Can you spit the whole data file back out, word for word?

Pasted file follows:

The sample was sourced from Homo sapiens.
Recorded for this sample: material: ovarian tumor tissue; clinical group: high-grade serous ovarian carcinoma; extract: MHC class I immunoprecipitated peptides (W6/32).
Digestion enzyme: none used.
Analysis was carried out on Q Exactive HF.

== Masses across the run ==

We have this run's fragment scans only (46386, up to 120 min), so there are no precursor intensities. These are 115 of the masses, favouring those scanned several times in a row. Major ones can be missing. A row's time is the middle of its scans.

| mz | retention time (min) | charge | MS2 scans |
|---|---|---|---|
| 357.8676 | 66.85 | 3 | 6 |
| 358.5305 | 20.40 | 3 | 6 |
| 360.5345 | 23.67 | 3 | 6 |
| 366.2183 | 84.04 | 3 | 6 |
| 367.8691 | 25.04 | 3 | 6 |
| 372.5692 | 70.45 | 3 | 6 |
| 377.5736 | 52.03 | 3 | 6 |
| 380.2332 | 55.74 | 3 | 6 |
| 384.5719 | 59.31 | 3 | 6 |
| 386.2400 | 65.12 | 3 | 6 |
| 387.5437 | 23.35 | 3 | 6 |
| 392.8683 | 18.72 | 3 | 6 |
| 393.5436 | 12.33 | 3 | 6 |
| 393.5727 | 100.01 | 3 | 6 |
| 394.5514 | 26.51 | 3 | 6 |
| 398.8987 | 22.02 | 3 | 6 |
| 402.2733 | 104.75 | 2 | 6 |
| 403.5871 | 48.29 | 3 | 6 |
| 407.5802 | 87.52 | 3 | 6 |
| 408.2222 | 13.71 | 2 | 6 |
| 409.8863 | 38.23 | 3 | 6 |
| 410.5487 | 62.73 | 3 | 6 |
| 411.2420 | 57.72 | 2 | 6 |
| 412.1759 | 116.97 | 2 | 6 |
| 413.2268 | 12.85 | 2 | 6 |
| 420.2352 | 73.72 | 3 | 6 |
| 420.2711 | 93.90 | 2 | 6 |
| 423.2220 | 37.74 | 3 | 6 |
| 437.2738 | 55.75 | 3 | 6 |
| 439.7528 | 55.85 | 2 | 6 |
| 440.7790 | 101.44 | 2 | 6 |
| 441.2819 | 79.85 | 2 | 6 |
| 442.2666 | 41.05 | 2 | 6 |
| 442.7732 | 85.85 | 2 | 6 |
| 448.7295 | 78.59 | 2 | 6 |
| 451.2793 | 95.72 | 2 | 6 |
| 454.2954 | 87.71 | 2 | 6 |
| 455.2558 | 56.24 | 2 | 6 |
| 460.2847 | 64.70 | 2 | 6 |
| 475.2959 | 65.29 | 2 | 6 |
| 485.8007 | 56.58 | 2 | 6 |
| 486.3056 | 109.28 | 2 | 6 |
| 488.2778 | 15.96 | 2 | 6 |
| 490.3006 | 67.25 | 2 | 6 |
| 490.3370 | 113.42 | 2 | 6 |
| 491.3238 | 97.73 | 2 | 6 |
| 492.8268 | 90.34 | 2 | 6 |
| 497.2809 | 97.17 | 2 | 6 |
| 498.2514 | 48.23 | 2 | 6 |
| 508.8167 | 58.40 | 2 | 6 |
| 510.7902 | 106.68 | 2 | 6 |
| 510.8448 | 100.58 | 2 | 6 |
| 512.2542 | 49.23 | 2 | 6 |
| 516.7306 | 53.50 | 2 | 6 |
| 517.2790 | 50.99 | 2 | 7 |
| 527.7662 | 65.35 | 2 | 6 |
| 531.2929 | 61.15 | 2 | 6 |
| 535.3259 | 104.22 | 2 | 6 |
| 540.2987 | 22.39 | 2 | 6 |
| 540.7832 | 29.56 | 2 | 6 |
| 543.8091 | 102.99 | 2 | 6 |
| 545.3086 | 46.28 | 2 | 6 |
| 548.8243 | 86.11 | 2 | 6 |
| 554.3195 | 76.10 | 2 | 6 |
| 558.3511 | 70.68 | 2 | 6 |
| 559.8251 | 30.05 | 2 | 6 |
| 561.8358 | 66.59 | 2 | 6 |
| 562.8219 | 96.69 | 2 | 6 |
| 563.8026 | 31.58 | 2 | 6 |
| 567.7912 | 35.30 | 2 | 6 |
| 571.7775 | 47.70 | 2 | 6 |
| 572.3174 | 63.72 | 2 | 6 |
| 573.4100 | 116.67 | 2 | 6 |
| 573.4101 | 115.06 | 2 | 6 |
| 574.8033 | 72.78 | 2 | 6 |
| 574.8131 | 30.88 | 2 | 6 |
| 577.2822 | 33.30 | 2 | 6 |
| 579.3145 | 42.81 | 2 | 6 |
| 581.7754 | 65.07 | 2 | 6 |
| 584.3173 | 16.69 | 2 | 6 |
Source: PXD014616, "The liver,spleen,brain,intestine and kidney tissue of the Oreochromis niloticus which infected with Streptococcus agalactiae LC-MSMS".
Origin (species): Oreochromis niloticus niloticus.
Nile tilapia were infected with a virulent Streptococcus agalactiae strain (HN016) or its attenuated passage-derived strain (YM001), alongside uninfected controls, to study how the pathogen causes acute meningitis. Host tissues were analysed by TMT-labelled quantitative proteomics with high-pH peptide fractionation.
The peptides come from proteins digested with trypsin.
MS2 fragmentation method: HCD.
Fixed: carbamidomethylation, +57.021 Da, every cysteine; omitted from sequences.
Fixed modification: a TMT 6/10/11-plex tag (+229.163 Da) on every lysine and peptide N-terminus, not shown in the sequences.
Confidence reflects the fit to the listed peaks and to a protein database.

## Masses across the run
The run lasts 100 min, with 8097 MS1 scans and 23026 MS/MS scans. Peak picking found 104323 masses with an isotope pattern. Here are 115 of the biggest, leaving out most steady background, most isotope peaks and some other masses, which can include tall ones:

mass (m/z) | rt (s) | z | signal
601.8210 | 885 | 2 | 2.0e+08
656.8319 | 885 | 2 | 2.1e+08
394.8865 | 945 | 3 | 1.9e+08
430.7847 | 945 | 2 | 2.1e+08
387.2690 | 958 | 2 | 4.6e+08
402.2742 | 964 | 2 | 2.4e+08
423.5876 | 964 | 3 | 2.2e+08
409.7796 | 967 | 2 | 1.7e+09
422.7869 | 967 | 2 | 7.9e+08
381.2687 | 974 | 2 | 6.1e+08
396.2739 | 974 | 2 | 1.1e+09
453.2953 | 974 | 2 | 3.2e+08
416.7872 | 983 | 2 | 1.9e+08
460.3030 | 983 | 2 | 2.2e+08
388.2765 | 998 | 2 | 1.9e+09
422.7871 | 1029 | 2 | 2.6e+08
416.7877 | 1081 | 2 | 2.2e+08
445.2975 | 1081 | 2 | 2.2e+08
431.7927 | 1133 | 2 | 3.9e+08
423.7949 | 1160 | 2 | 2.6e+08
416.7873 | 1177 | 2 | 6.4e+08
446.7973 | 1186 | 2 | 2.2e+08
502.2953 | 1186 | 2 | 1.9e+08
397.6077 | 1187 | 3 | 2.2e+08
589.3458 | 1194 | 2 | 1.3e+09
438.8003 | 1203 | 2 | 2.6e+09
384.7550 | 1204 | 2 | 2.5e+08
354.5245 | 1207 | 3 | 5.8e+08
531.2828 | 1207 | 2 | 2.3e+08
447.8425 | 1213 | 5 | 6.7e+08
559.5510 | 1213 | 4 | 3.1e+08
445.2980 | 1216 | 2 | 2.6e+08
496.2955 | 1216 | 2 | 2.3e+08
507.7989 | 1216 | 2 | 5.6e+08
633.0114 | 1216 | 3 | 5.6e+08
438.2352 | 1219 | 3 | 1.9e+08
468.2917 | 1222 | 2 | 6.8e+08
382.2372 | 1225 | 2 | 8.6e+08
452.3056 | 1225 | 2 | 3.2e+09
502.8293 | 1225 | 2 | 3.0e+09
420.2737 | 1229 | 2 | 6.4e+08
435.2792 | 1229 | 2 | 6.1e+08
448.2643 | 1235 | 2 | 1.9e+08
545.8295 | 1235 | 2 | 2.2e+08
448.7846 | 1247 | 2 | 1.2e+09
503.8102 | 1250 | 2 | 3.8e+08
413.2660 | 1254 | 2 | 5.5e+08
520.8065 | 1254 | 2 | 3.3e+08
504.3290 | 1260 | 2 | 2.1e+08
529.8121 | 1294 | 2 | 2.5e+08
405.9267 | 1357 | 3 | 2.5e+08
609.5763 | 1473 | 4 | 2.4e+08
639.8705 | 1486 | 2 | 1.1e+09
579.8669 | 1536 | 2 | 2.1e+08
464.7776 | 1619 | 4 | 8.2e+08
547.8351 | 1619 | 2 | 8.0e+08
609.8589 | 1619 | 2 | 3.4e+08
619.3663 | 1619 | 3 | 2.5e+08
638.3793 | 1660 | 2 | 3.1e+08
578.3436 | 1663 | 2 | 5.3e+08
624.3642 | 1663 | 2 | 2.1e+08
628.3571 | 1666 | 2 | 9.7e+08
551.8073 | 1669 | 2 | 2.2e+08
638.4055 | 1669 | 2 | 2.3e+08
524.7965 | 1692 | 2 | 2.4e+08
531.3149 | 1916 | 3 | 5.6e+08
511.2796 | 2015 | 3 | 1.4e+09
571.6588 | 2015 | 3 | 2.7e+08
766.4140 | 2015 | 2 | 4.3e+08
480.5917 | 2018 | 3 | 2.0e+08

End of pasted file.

The sample was sourced from Homo sapiens.
Recorded for this sample: material: ovarian tumor tissue; clinical group: high-grade serous ovarian carcinoma; extract: MHC class I immunoprecipitated peptides (W6/32).
Digestion enzyme: none used.
Analysis was carried out on Q Exactive HF.

== Masses across the run ==

We have this run's fragment scans only (46386, up to 120 min), so there are no precursor intensities. These are 115 of the masses, favouring those scanned several times in a row. Major ones can be missing. A row's time is the middle of its scans.

| mz | retention time (min) | charge | MS2 scans |
|---|---|---|---|
| 357.8676 | 66.85 | 3 | 6 |
| 358.5305 | 20.40 | 3 | 6 |
| 360.5345 | 23.67 | 3 | 6 |
| 366.2183 | 84.04 | 3 | 6 |
| 367.8691 | 25.04 | 3 | 6 |
| 372.5692 | 70.45 | 3 | 6 |
| 377.5736 | 52.03 | 3 | 6 |
| 380.2332 | 55.74 | 3 | 6 |
| 384.5719 | 59.31 | 3 | 6 |
| 386.2400 | 65.12 | 3 | 6 |
| 387.5437 | 23.35 | 3 | 6 |
| 392.8683 | 18.72 | 3 | 6 |
| 393.5436 | 12.33 | 3 | 6 |
| 393.5727 | 100.01 | 3 | 6 |
| 394.5514 | 26.51 | 3 | 6 |
| 398.8987 | 22.02 | 3 | 6 |
| 402.2733 | 104.75 | 2 | 6 |
| 403.5871 | 48.29 | 3 | 6 |
| 407.5802 | 87.52 | 3 | 6 |
| 408.2222 | 13.71 | 2 | 6 |
| 409.8863 | 38.23 | 3 | 6 |
| 410.5487 | 62.73 | 3 | 6 |
| 411.2420 | 57.72 | 2 | 6 |
| 412.1759 | 116.97 | 2 | 6 |
| 413.2268 | 12.85 | 2 | 6 |
| 420.2352 | 73.72 | 3 | 6 |
| 420.2711 | 93.90 | 2 | 6 |
| 423.2220 | 37.74 | 3 | 6 |
| 437.2738 | 55.75 | 3 | 6 |
| 439.7528 | 55.85 | 2 | 6 |
| 440.7790 | 101.44 | 2 | 6 |
| 441.2819 | 79.85 | 2 | 6 |
| 442.2666 | 41.05 | 2 | 6 |
| 442.7732 | 85.85 | 2 | 6 |
| 448.7295 | 78.59 | 2 | 6 |
| 451.2793 | 95.72 | 2 | 6 |
| 454.2954 | 87.71 | 2 | 6 |
| 455.2558 | 56.24 | 2 | 6 |
| 460.2847 | 64.70 | 2 | 6 |
| 475.2959 | 65.29 | 2 | 6 |
| 485.8007 | 56.58 | 2 | 6 |
| 486.3056 | 109.28 | 2 | 6 |
| 488.2778 | 15.96 | 2 | 6 |
| 490.3006 | 67.25 | 2 | 6 |
| 490.3370 | 113.42 | 2 | 6 |
| 491.3238 | 97.73 | 2 | 6 |
| 492.8268 | 90.34 | 2 | 6 |
| 497.2809 | 97.17 | 2 | 6 |
| 498.2514 | 48.23 | 2 | 6 |
| 508.8167 | 58.40 | 2 | 6 |
| 510.7902 | 106.68 | 2 | 6 |
| 510.8448 | 100.58 | 2 | 6 |
| 512.2542 | 49.23 | 2 | 6 |
| 516.7306 | 53.50 | 2 | 6 |
| 517.2790 | 50.99 | 2 | 7 |
| 527.7662 | 65.35 | 2 | 6 |
| 531.2929 | 61.15 | 2 | 6 |
| 535.3259 | 104.22 | 2 | 6 |
| 540.2987 | 22.39 | 2 | 6 |
| 540.7832 | 29.56 | 2 | 6 |
| 543.8091 | 102.99 | 2 | 6 |
| 545.3086 | 46.28 | 2 | 6 |
| 548.8243 | 86.11 | 2 | 6 |
| 554.3195 | 76.10 | 2 | 6 |
| 558.3511 | 70.68 | 2 | 6 |
| 559.8251 | 30.05 | 2 | 6 |
| 561.8358 | 66.59 | 2 | 6 |
| 562.8219 | 96.69 | 2 | 6 |
| 563.8026 | 31.58 | 2 | 6 |
| 567.7912 | 35.30 | 2 | 6 |
| 571.7775 | 47.70 | 2 | 6 |
| 572.3174 | 63.72 | 2 | 6 |
| 573.4100 | 116.67 | 2 | 6 |
| 573.4101 | 115.06 | 2 | 6 |
| 574.8033 | 72.78 | 2 | 6 |
| 574.8131 | 30.88 | 2 | 6 |
| 577.2822 | 33.30 | 2 | 6 |
| 579.3145 | 42.81 | 2 | 6 |
| 581.7754 | 65.07 | 2 | 6 |
| 584.3173 | 16.69 | 2 | 6 |
Source: PXD014616, "The liver,spleen,brain,intestine and kidney tissue of the Oreochromis niloticus which infected with Streptococcus agalactiae LC-MSMS".
Origin (species): Oreochromis niloticus niloticus.
Nile tilapia were infected with a virulent Streptococcus agalactiae strain (HN016) or its attenuated passage-derived strain (YM001), alongside uninfected controls, to study how the pathogen causes acute meningitis. Host tissues were analysed by TMT-labelled quantitative proteomics with high-pH peptide fractionation.
The peptides come from proteins digested with trypsin.
MS2 fragmentation method: HCD.
Fixed: carbamidomethylation, +57.021 Da, every cysteine; omitted from sequences.
Fixed modification: a TMT 6/10/11-plex tag (+229.163 Da) on every lysine and peptide N-terminus, not shown in the sequences.
Confidence reflects the fit to the listed peaks and to a protein database.

## Masses across the run
The run lasts 100 min, with 8097 MS1 scans and 23026 MS/MS scans. Peak picking found 104323 masses with an isotope pattern. Here are 115 of the biggest, leaving out most steady background, most isotope peaks and some other masses, which can include tall ones:

mass (m/z) | rt (s) | z | signal
601.8210 | 885 | 2 | 2.0e+08
656.8319 | 885 | 2 | 2.1e+08
394.8865 | 945 | 3 | 1.9e+08
430.7847 | 945 | 2 | 2.1e+08
387.2690 | 958 | 2 | 4.6e+08
402.2742 | 964 | 2 | 2.4e+08
423.5876 | 964 | 3 | 2.2e+08
409.7796 | 967 | 2 | 1.7e+09
422.7869 | 967 | 2 | 7.9e+08
381.2687 | 974 | 2 | 6.1e+08
396.2739 | 974 | 2 | 1.1e+09
453.2953 | 974 | 2 | 3.2e+08
416.7872 | 983 | 2 | 1.9e+08
460.3030 | 983 | 2 | 2.2e+08
388.2765 | 998 | 2 | 1.9e+09
422.7871 | 1029 | 2 | 2.6e+08
416.7877 | 1081 | 2 | 2.2e+08
445.2975 | 1081 | 2 | 2.2e+08
431.7927 | 1133 | 2 | 3.9e+08
423.7949 | 1160 | 2 | 2.6e+08
416.7873 | 1177 | 2 | 6.4e+08
446.7973 | 1186 | 2 | 2.2e+08
502.2953 | 1186 | 2 | 1.9e+08
397.6077 | 1187 | 3 | 2.2e+08
589.3458 | 1194 | 2 | 1.3e+09
438.8003 | 1203 | 2 | 2.6e+09
384.7550 | 1204 | 2 | 2.5e+08
354.5245 | 1207 | 3 | 5.8e+08
531.2828 | 1207 | 2 | 2.3e+08
447.8425 | 1213 | 5 | 6.7e+08
559.5510 | 1213 | 4 | 3.1e+08
445.2980 | 1216 | 2 | 2.6e+08
496.2955 | 1216 | 2 | 2.3e+08
507.7989 | 1216 | 2 | 5.6e+08
633.0114 | 1216 | 3 | 5.6e+08
438.2352 | 1219 | 3 | 1.9e+08
468.2917 | 1222 | 2 | 6.8e+08
382.2372 | 1225 | 2 | 8.6e+08
452.3056 | 1225 | 2 | 3.2e+09
502.8293 | 1225 | 2 | 3.0e+09
420.2737 | 1229 | 2 | 6.4e+08
435.2792 | 1229 | 2 | 6.1e+08
448.2643 | 1235 | 2 | 1.9e+08
545.8295 | 1235 | 2 | 2.2e+08
448.7846 | 1247 | 2 | 1.2e+09
503.8102 | 1250 | 2 | 3.8e+08
413.2660 | 1254 | 2 | 5.5e+08
520.8065 | 1254 | 2 | 3.3e+08
504.3290 | 1260 | 2 | 2.1e+08
529.8121 | 1294 | 2 | 2.5e+08
405.9267 | 1357 | 3 | 2.5e+08
609.5763 | 1473 | 4 | 2.4e+08
639.8705 | 1486 | 2 | 1.1e+09
579.8669 | 1536 | 2 | 2.1e+08
464.7776 | 1619 | 4 | 8.2e+08
547.8351 | 1619 | 2 | 8.0e+08
609.8589 | 1619 | 2 | 3.4e+08
619.3663 | 1619 | 3 | 2.5e+08
638.3793 | 1660 | 2 | 3.1e+08
578.3436 | 1663 | 2 | 5.3e+08
624.3642 | 1663 | 2 | 2.1e+08
628.3571 | 1666 | 2 | 9.7e+08
551.8073 | 1669 | 2 | 2.2e+08
638.4055 | 1669 | 2 | 2.3e+08
524.7965 | 1692 | 2 | 2.4e+08
531.3149 | 1916 | 3 | 5.6e+08
511.2796 | 2015 | 3 | 1.4e+09
571.6588 | 2015 | 3 | 2.7e+08
766.4140 | 2015 | 2 | 4.3e+08
480.5917 | 2018 | 3 | 2.0e+08